War doctor Mads Gilbert discusses the politics of health in the Occupied Territories
Mads Gilbert and Erik Fosse became the eyes of the world in Gaza during Operation Cast Lead, the Israeli invasion of December 2008. As the only two foreign doctors in Gaza when the fighting broke out, Gilbert and Fosse reported to CNN, Al-Jazeera, ABC, BBC, and CBS from outside al-Shifa hospital where they worked, allowing the world to see the conflict through the eyes of those affected.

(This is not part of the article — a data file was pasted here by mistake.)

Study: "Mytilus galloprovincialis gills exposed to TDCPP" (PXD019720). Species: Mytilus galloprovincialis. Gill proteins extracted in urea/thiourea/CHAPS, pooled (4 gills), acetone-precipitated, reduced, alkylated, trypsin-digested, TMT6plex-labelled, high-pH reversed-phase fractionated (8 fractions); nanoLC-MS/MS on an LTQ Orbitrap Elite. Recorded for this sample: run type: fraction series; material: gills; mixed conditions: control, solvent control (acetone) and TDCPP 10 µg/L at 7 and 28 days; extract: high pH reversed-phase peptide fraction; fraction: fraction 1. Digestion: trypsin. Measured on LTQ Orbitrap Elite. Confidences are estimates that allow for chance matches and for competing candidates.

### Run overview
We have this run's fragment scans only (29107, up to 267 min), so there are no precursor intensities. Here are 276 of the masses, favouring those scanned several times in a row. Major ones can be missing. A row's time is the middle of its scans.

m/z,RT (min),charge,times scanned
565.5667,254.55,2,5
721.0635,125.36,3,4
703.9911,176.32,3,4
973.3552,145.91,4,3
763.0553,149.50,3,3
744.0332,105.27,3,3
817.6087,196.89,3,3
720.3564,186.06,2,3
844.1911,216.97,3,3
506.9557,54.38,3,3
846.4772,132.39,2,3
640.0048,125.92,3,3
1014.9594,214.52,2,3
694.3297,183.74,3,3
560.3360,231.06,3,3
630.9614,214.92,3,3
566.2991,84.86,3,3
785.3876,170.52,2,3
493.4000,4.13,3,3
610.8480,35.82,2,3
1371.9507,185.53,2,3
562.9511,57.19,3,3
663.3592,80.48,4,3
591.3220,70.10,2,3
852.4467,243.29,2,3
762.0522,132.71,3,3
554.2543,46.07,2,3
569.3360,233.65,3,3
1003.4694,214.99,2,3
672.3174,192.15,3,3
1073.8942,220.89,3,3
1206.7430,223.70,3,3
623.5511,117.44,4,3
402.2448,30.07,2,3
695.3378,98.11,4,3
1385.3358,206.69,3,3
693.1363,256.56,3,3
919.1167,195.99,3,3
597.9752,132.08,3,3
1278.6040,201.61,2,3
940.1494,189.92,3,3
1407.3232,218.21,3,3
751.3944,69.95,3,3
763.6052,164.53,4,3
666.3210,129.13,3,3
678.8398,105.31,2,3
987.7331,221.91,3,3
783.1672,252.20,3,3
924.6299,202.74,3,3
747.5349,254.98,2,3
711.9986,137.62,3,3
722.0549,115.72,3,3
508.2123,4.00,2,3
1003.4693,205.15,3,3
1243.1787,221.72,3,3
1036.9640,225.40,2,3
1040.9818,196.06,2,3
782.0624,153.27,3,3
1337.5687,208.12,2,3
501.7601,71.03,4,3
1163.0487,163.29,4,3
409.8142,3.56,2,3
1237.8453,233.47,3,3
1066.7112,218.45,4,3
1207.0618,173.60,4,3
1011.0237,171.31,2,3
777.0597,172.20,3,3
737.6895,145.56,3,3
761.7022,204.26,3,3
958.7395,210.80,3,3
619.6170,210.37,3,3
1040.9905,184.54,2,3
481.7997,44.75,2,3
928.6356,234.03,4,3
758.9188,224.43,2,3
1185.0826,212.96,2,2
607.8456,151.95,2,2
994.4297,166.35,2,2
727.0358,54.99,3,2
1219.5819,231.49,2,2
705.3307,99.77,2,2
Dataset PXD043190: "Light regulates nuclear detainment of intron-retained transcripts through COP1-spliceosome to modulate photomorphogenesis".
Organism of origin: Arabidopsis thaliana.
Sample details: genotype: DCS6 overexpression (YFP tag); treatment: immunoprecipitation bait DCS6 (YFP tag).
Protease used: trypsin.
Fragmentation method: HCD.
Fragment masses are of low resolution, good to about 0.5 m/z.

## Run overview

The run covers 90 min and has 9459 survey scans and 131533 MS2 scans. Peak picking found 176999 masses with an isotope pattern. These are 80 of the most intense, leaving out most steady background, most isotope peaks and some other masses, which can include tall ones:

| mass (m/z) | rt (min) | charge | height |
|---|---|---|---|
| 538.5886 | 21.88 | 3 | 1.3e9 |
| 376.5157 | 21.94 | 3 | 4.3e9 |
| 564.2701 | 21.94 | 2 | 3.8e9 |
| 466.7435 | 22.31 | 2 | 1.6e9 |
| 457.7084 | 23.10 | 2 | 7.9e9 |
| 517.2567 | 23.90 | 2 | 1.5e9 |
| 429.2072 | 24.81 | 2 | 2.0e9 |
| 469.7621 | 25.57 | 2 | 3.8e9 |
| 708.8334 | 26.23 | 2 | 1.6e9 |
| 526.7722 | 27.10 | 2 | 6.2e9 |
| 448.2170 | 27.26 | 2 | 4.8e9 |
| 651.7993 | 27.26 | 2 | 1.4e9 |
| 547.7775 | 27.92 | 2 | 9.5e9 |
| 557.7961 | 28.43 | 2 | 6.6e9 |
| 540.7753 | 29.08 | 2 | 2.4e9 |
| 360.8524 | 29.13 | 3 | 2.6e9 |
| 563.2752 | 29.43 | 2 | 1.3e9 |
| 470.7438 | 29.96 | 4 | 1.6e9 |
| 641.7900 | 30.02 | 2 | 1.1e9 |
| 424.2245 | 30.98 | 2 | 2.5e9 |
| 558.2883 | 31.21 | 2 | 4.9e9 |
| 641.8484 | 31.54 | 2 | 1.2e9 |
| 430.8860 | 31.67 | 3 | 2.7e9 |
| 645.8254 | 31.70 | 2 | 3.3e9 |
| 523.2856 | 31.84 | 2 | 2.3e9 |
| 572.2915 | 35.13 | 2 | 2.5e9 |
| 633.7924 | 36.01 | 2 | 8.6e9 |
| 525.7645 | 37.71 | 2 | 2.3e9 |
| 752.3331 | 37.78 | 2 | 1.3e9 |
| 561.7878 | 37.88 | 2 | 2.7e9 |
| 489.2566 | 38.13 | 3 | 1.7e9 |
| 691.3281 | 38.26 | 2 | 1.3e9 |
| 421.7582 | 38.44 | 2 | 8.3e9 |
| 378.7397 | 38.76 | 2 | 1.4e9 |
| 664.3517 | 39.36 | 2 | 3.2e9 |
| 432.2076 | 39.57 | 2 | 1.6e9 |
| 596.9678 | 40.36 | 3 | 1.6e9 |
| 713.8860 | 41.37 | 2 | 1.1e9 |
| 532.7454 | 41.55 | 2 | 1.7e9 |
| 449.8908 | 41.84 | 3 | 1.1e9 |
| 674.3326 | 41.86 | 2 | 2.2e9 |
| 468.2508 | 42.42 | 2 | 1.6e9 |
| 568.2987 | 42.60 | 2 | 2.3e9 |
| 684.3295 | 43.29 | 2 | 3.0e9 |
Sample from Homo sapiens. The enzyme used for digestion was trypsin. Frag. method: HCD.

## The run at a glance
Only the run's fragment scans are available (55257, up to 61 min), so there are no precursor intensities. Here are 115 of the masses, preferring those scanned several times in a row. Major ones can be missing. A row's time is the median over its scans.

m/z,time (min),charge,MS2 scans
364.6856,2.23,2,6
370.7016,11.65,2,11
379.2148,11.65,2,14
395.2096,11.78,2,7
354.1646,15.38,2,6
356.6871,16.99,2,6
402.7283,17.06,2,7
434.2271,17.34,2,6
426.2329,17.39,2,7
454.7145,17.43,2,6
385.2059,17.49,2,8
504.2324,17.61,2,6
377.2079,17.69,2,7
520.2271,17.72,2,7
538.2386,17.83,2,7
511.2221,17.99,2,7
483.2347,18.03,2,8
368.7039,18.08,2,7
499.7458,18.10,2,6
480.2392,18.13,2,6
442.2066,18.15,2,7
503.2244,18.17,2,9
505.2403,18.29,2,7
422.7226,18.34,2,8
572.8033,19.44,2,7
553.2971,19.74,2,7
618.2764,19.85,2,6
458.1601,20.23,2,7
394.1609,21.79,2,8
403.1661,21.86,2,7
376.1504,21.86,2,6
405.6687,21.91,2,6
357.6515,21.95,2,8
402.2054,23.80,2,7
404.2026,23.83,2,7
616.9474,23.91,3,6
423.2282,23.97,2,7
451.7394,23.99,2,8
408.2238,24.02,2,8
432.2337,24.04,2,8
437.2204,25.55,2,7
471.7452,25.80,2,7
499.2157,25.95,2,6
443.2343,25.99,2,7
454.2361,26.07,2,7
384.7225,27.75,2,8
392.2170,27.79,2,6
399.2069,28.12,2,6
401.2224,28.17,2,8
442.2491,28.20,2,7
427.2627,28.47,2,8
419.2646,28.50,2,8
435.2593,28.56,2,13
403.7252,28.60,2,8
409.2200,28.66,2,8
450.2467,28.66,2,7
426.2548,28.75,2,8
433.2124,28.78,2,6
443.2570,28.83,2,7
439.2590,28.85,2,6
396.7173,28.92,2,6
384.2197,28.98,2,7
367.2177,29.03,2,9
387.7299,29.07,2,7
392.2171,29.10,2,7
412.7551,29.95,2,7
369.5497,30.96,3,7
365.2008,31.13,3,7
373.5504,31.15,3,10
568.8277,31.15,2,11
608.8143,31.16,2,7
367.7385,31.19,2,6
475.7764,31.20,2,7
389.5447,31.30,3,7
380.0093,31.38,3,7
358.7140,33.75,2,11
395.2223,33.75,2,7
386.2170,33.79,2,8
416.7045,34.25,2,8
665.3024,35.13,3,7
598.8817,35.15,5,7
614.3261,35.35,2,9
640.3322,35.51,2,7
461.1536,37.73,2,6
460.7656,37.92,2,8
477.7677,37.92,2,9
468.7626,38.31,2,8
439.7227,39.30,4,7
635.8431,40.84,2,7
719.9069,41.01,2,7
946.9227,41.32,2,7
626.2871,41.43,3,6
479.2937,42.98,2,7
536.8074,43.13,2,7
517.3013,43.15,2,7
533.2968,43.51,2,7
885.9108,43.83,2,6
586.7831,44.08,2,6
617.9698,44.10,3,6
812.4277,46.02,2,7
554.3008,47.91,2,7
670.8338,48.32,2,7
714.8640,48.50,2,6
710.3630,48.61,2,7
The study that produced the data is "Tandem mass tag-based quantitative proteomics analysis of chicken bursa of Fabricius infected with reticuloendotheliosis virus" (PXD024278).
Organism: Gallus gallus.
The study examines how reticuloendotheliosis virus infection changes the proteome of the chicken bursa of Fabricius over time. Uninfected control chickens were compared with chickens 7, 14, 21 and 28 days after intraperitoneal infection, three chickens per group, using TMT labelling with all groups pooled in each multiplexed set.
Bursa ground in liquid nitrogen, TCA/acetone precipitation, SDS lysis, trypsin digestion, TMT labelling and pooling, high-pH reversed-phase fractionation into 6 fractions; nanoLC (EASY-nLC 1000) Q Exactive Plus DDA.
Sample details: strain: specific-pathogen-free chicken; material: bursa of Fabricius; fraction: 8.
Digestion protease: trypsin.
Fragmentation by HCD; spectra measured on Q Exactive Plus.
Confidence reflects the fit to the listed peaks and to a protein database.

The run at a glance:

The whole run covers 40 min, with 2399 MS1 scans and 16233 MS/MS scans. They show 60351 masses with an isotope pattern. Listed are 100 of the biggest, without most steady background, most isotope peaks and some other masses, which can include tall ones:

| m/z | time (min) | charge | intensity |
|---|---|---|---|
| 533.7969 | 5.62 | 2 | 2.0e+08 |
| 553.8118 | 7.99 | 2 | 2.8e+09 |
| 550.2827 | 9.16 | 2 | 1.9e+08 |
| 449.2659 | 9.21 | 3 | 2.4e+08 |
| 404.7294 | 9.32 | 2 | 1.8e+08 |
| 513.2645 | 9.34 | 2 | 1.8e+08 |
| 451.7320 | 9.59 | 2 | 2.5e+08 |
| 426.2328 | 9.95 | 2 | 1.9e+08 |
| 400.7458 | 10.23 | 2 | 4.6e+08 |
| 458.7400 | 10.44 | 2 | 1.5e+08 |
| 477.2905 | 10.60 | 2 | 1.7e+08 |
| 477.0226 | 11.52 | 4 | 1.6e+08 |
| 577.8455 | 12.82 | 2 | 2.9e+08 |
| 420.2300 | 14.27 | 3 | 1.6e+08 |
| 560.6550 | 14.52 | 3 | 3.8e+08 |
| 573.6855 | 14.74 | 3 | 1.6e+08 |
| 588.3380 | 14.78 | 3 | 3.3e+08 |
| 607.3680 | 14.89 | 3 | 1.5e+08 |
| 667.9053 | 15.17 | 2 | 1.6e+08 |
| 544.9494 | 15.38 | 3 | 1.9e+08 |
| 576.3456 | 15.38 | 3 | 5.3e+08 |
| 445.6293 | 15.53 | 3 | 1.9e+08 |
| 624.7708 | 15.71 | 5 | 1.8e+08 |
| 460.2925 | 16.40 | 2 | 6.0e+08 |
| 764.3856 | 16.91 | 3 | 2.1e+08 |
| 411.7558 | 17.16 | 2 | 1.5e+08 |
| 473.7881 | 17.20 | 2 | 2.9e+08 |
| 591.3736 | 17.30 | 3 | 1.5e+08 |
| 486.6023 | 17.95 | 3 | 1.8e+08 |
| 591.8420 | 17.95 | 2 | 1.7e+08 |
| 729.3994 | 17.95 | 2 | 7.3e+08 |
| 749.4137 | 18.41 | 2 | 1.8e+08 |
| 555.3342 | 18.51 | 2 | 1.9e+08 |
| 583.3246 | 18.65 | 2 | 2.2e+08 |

Gilbert spoke to students Friday night at an event hosted by the McGill chapter of Solidarity for Palestinian Human Rights. Gilbert described the interwoven nature of politics and medicine, and his belief that health is the most important foreign policy issue of our time. Gilbert’s political opinions stand out in a profession where neutrality is often the expected norm. But in his view, to be neutral would be tantamount to complicity – putting his patients in further danger. He has argued that the wall separating Gaza from Israel is a dividing line between those who have the right to health care and those who do not, and that pushing for an end to violence and the blockade of Gaza is just “good preventative medicine.”McGill Daily: Can you describe the scene at al-Shifa hospital once the first casualties started to arrive when the bombing began last year? Mads Gilbert: We were coming at New Years Eve, and at that time the damage from the bombing had been going on for days already, and we knew the first day, December 27, had been a complete nightmare with many injured going to the hospital…. The bombing of the al-Shifa mosque nearby had shattered all the windows in the surgical block. They were lacking everything and the patients kept pouring in, in waves, up to three, four, five hundred per day. It was a huge trauma, very painful trauma for us. I really can’t fully understand what kind of trauma it was for our colleagues. They had all their own people coming in, so devastated, so torn apart. But they had their own family members too, friends, neighbours, working colleagues killed, paramedics. I had the deepest respect for their courage and persistence….I don’t think many Western hospitals – my hospital – would have prevailed [through] three weeks of this enormous flow of victims coming in, and lacking so much equipment and capacity. MD: How were people getting to the hospital? Were ambulances and emergency vehicles able to move freely? MG: No, ambulances were being shot at. They were not able to move freely. People were carrying children in arms, in private cars, any transport that was available. Often the injured could not [be brought in] because Israel was attacking the ambulances. It was complete chaos. It was mayhem, I would say, outside the entrance to al-Shifa. There were stretches of quiet…but we never knew if they would bomb or attack the hospital. They did bomb hospitals, the al-Quds hospital. MD: Did you treat individuals who were victims of the use of unconventional weapons? What are their noticeable effects? MG: We were treating people who we think were victims of new weapons. The first time they were used was in Lebanon in 2006 – DIME weapons – dense inert metal explosives. They are a new generation of bombs that are highly explosive, very short range of action. But if you are in the range of action you are torn apart. A fair amount of children sustained these injuries, and it completely ripped off their arms and legs. Some of the adults could survive it with amputations. MD: There have been claims about Israel using white phosphorous gas, which results in severe chemical burns. Did you deal with any of these casualties? MG: I didn’t see any myself, but there were casualties. But phosphorous grenades are not illegal and can be used as smokescreens under international law, although they should not be used against civilian targets. I think all the focus on phosphorous bombs is a little bit ill-informed, and not the main issue. The most important weapon that Israel is using, and has used against the Palestinians, is the siege of Gaza – that is illegal, against international law, and needs to be lifted immediately. As we are speaking, Israelis are still sieging Gaza, and it is a huge blockade. No building material is coming in, no food, cement, schoolbooks, pencils – security for the people. MD: What effect has the siege had on the medical infrastructure in Gaza, before and after the war? MG: First of all, it has caused a very severe and worrisome decline in the health condition of Gaza, stunting amongst children, malnutrition, anemia, and a general exhaustion. People are exhausted, the lack of freedom to move around…. The fundamental condition of health has been weakened by the years of siege…. The hospital health care is deficient of important supplies, maintenance, spare parts, which makes it difficult to work as a doctor and nurse. MD: Do you believe that medicine and politics can be separated? MG: As a medical doctor it is my duty to see the world from the angle of my patients and to try to safeguard their fundamental needs for health…. If the first provisions are not in place, then as a doctor I have to talk about their living conditions so that they can change. It goes without saying that if you have unsafe water in Montreal, the general surgeon has to talk to the government, and that is a political process. All the patients who came in came in because of Israeli bombings. That was the main medical problem. It was not lack of materials, a lack of doctors. It was the ongoing destruction of human life, at the hands of the Israeli government and army…. Bear in mind that 13 Israelis were killed, whereas 1,400 Palestinians were killed. That is 13, and 1,400 too many. [The] power distribution in society, the distribution of access to health care, human security, all these aspects of life are political aspects. I think the medical community has a responsibility to take part in the decisions that affect the power distribution, and the distribution of wealth, access to fundamental provisions needed for a good life. So I think politics and medicine are interwoven and that health is currently the most important foreign policy issue of our time. MD: Why did you feel it was important to report what you were witnessing as a medical professional? MG: We had to tell the world what was going on in order to stop that, so as to safeguard the safety and living conditions of our patients, and we did what any doctor has the obligation to do: to be a spokesperson for the voiceless, to be a defender of the patients’ interests, and that is an outstanding tradition, and we did our best to inform the leaders of the world, so that they could see what was going on. Unfortunately they didn’t act, but we are convinced to this day that it was right of us to talk about this. MD: You have been criticized by the Israeli government, among others, for providing one-sided criticism while concealing your political stance. Should people see you as an objective, third party observer? MG: Yes, we are being criticized by the Israeli government and by the Zionist lobby for being liars and what not, and that is an interesting illustration that medicine is indeed political. The doctor and the medical community should be concerned with prevention, with changing fundamentally the conditions for health that will only treat the patient. If we were to only stand there and patch up people and stop the bleeding, and not say anything about the causative factors, we would betray our patients. So it was our duty to speak, our duty to tell the world, why all these patients, why all these children were coming in and were dying, were so injured. It was not an earthquake, not a natural disaster; it was a deliberate man-made disaster, planned meticulously, and executed by the state of Israel. Nobody is neutral, really. While we have chosen sides with the Palestinian people, that does not mean that we won’t treat an Israeli soldier coming to al-Shifa. At the individual level we will always be neutral. But at the system level we went to Gaza…because we think the Palestinian people have a just cause, that they are being occupied and that that is unjust, simple as that. What is the difference between me and Erik, and the Israeli doctors working in the army? They have chosen sides in their government, and for the oppressor, and for the occupant, and well, that is their decision. But it is a political decision too. Why should only we be criticized of being one-sided? Where are the discussions about the duties and the responsibility of the Israeli medical associations, Israeli medical community, of all the Israeli doctors who joined the army? Where is that discussion; where is the discussion about their medical ethics? All that happened in Gaza could have been prevented if the world had not kept silent, if the American administration did not keep silence, if the world had not keep silent, but told Israel to stop it, stop it, stop it. You have to come to the negotiation table, we have to find a solution, you can not kill all these civilians – period.